Volume 1 Number 1
©The Author(s) 1999
New at ERIC/EECE
The Best of Parent News: A Sourcebook on Parenting from the National Parent Information Network, compiled by Anne S. Robertson. (December 1998; Catalog #221; ca. 170 pp.; $10.)
Parent News, one of the services provided by the National Parent Information Network, is an Internet magazine that focuses on topics of interest to parents and professionals who work with parents. Many of the articles in Parent News have been developed around frequently asked questions from parents or to provide more information about issues raised on the PARENTING-L Internet discussion list. The Best of Parent News has been compiled in response to requests for a publication that would introduce those without Internet access to the activities and information available through the National Parent Information Network. This book provides an "offline" collection of education, parenting, child development, and family life information that will be of interest to parents and those who work with parents. Arranged in sections similar to those found in the Internet version of Parent News, The Best of Parent News includes "Feature Articles," "Community Spotlights," "Of Interest," and "ERIC Digests." As with the Internet version of Parent News, readers are encouraged to share the resources that they find useful with parenting groups, schools, and community development initiatives.
Proceedings of the Families, Technology, and Education Conference, edited by Anne S. Robertson. (December 1998; Catalog #222; ca. 300 pp., $15.)
The Families, Technology, and Education (FTE) Conference was held in late 1997, when computer technology and the Internet were raising new issues and concerns as well as presenting new opportunities for parents in work, education, and family life. As the FTE Conference papers contained in this volume show, the thoughtful implementation of the new technologies can enhance parents access to information on, and provide assistance and support in, the task of parenting. Of interest to both parents and practitioners, papers in the volume cover applications of technology, concerns about equity of access to technology, use with gifted or differently abled children, opportunities and concerns presented by the Internet, and applications of new communications technology. Presenters include Linda Roberts, Barbara Bowman, the Blondin Family, Kenneth Komoski, Tony Wilhelm, and Jerold Bauch.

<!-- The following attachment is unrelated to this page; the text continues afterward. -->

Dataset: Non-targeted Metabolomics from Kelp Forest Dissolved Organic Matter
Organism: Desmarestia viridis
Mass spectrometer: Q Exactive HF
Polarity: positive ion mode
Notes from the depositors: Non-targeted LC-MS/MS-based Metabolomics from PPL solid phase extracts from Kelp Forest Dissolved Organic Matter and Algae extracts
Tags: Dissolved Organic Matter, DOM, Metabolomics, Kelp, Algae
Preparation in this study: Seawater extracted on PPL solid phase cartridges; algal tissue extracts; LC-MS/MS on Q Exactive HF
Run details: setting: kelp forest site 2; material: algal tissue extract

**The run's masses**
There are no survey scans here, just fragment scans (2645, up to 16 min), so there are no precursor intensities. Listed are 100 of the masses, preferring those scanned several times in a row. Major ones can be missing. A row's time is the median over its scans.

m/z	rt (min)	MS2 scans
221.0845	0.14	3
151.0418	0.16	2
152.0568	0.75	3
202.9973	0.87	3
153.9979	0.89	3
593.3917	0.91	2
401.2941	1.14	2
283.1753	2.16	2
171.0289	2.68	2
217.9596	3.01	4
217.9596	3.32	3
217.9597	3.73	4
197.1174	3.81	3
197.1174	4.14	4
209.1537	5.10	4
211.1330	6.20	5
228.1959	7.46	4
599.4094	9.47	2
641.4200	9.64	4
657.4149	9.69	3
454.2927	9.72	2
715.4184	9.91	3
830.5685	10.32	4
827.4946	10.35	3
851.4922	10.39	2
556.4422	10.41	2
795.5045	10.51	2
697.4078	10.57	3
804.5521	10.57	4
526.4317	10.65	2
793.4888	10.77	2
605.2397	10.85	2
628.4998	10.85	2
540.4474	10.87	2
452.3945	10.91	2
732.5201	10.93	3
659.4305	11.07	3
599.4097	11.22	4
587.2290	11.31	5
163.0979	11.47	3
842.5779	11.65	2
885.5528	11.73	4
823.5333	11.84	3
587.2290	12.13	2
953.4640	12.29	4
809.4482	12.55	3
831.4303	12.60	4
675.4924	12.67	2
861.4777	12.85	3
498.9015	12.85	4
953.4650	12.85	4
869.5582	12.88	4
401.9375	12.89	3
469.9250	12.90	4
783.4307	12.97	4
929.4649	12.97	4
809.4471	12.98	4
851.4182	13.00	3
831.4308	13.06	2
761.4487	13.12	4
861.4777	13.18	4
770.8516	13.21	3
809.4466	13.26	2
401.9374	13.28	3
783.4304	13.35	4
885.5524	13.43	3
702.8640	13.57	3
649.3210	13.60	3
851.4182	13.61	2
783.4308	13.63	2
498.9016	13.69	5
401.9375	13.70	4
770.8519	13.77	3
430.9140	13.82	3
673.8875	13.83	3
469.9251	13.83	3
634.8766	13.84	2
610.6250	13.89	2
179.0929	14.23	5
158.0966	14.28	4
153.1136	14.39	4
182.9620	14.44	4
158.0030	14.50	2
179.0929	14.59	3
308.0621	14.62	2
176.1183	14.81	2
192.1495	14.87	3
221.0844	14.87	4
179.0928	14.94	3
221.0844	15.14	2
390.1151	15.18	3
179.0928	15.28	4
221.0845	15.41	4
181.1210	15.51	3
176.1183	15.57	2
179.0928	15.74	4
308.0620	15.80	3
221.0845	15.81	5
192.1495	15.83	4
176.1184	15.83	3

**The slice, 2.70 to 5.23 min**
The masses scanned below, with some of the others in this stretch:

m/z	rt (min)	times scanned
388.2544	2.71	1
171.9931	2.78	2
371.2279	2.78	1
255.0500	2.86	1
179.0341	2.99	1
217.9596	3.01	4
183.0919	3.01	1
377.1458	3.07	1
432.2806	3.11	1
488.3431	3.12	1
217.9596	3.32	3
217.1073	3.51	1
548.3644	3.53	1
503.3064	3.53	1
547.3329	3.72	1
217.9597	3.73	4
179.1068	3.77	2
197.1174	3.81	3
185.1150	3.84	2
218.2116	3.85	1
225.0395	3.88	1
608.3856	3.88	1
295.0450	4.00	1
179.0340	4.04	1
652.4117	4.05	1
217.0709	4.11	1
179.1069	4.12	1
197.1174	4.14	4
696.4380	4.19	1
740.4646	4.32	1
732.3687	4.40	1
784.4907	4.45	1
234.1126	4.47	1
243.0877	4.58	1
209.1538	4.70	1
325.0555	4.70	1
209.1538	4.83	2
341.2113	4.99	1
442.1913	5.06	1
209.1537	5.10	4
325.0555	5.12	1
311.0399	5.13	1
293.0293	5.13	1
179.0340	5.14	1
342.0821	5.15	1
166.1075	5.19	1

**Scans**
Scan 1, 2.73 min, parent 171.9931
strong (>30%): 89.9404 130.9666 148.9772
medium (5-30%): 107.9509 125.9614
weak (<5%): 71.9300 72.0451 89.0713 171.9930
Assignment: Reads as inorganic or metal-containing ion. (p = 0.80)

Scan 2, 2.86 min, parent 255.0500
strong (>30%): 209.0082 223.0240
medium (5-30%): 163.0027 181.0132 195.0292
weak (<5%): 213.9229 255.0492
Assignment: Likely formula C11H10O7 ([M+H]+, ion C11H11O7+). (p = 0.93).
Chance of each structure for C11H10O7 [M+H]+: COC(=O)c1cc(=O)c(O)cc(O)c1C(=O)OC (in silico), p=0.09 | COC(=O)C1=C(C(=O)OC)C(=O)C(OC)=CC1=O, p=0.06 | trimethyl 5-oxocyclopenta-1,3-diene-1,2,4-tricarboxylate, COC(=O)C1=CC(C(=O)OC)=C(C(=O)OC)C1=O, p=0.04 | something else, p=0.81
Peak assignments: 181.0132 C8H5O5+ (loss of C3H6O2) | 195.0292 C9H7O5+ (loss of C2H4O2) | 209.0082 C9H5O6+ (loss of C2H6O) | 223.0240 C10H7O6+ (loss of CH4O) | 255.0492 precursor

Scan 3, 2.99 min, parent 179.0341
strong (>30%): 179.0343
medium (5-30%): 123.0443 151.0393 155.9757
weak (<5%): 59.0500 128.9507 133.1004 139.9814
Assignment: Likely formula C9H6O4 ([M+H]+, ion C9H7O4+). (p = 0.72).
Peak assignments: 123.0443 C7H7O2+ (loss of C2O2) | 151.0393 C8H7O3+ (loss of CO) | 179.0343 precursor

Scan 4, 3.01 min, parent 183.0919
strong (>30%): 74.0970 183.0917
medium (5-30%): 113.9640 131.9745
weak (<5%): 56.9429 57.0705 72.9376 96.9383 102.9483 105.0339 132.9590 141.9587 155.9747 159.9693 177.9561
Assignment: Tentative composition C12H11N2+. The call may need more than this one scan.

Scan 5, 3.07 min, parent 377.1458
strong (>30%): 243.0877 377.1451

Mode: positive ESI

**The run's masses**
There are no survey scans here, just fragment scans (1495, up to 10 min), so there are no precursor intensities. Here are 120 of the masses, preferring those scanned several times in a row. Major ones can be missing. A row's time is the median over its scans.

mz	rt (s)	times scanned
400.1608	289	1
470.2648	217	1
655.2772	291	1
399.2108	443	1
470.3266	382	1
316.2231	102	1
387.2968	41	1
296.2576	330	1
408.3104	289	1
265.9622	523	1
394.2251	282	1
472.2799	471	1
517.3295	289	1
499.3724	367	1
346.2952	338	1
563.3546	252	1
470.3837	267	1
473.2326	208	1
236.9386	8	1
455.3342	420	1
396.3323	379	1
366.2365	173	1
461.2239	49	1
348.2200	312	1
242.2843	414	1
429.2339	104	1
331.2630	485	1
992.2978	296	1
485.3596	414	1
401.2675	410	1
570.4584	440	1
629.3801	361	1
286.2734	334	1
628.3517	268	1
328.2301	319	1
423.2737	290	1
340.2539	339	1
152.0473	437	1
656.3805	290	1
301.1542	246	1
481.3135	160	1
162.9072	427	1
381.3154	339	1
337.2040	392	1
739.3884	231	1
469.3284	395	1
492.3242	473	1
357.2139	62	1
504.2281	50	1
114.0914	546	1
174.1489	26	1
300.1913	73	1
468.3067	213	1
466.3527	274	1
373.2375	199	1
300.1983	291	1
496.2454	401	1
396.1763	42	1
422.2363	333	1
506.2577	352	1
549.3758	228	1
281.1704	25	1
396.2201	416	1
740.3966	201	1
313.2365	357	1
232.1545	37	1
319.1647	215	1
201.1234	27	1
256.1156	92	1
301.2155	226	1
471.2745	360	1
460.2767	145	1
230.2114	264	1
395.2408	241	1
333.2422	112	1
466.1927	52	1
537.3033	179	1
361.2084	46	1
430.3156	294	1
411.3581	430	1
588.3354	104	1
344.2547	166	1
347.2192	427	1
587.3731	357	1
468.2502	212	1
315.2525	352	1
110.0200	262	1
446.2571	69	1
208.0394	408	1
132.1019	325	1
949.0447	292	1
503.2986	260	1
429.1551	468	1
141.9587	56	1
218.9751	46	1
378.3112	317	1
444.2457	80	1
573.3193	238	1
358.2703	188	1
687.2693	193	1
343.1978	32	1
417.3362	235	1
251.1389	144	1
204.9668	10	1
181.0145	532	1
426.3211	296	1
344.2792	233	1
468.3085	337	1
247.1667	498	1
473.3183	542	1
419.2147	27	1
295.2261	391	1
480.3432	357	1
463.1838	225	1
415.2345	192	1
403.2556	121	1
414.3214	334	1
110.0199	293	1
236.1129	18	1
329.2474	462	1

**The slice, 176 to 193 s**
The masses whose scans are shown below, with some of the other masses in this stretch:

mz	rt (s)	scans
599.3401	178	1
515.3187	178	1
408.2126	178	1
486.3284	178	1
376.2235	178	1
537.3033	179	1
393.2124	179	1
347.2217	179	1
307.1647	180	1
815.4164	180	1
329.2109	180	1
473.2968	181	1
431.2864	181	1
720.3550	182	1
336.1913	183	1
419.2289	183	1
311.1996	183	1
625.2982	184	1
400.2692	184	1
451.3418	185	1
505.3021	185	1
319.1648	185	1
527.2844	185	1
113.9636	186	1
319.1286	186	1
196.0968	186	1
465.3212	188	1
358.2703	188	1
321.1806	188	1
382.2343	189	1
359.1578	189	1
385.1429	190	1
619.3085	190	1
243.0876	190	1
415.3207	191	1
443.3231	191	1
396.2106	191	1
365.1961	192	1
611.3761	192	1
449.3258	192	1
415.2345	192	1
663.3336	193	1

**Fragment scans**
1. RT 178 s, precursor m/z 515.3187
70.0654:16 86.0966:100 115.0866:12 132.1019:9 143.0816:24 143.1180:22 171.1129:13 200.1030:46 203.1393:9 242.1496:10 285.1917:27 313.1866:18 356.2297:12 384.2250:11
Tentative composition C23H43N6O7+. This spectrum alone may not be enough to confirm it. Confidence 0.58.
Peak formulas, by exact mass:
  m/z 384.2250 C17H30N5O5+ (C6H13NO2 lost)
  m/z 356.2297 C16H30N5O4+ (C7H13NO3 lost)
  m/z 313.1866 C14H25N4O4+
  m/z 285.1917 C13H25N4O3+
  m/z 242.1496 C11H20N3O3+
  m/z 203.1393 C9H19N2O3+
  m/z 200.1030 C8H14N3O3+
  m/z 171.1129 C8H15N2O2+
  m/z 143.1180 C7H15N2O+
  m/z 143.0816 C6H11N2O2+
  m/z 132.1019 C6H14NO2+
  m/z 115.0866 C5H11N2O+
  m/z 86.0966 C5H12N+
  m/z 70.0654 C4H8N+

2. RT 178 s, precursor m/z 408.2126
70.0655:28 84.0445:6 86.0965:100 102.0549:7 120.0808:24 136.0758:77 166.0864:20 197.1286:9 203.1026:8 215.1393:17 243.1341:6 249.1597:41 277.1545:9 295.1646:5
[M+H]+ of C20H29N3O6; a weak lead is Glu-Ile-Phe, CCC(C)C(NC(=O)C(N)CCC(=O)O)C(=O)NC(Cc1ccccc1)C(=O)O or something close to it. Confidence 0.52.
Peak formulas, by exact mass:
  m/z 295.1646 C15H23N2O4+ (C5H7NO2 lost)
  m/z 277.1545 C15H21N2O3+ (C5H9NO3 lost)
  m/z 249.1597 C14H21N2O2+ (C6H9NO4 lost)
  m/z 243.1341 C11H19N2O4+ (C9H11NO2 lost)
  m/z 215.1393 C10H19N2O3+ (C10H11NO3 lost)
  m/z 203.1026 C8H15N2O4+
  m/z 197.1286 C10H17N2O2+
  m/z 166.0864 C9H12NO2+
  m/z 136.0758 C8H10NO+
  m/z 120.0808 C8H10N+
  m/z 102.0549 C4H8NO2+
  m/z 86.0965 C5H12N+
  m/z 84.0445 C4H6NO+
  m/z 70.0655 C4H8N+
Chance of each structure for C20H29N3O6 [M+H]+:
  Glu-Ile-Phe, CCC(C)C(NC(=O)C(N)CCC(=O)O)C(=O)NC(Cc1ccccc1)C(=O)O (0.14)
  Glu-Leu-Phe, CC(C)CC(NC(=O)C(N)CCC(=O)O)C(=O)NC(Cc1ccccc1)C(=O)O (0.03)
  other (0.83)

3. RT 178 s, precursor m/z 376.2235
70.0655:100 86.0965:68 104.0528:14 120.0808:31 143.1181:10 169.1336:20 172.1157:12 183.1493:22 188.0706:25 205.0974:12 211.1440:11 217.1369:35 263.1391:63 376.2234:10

The Project Approach Catalog 2, edited by Judy Harris Helm. (October 1998; Catalog #219; ca. 140 pp.; $10.)
This Catalog accompanied the Project Approach Study Groups presentation at the 1998 annual meeting of the National Association for the Education of Young Children (NAEYC) in Toronto, Canada. As in the first Project Approach Catalog, published in 1996, the project summaries in this 1998 issue indicate the range of locations, settings, age groups and mixes, and project topics with which the Study Group members have been working. A variety of issues of common concern to the group are addressed in the articles included in this Catalog. These include the phases of project work, project topic selection, the value of drawing in projects, introducing investigation skills with a mini-project, involving special needs children in projects, engaged learning and standards of work, and helping students at various levels of professional training to learn how to implement the Project Approach. Special sections on research and implementation of the Project Approach in Canada and on the Internet and the Project Approach are also featured.
Rearview Mirror: Reflections on a Preschool Car Project, by Sallee Beneke. (November 1998; Catalog #220; ca. 80 pp.; ca. 90 photos and drawings; $10.)
This generously illustrated publication documents the work of a master preschool teacher, her co-teachers, student teachers, and very young children as they explored the automotive laboratory adjacent to their classroom at a community college in Illinois. The history of the project and the experiences it provided for the adults and the children in the preschool, as well as for the supervisors and students in the automotive laboratory, are described in sufficient detail to enable us to see the complexities of the events. We can appreciate how the master teacher confronts her own questions about helping student teachers learn the Project Approach, about when and how to guide the children, and about when to give help and when to withhold it. Ms. Beneke offers us the documentation of the childrens experiences in such a way that we can know not only what they did and what they learned, but we also can begin to understand what they felt. She shares with us her insights related to the potential pitfalls and benefits of project work to all the participating adults, as well as to the children.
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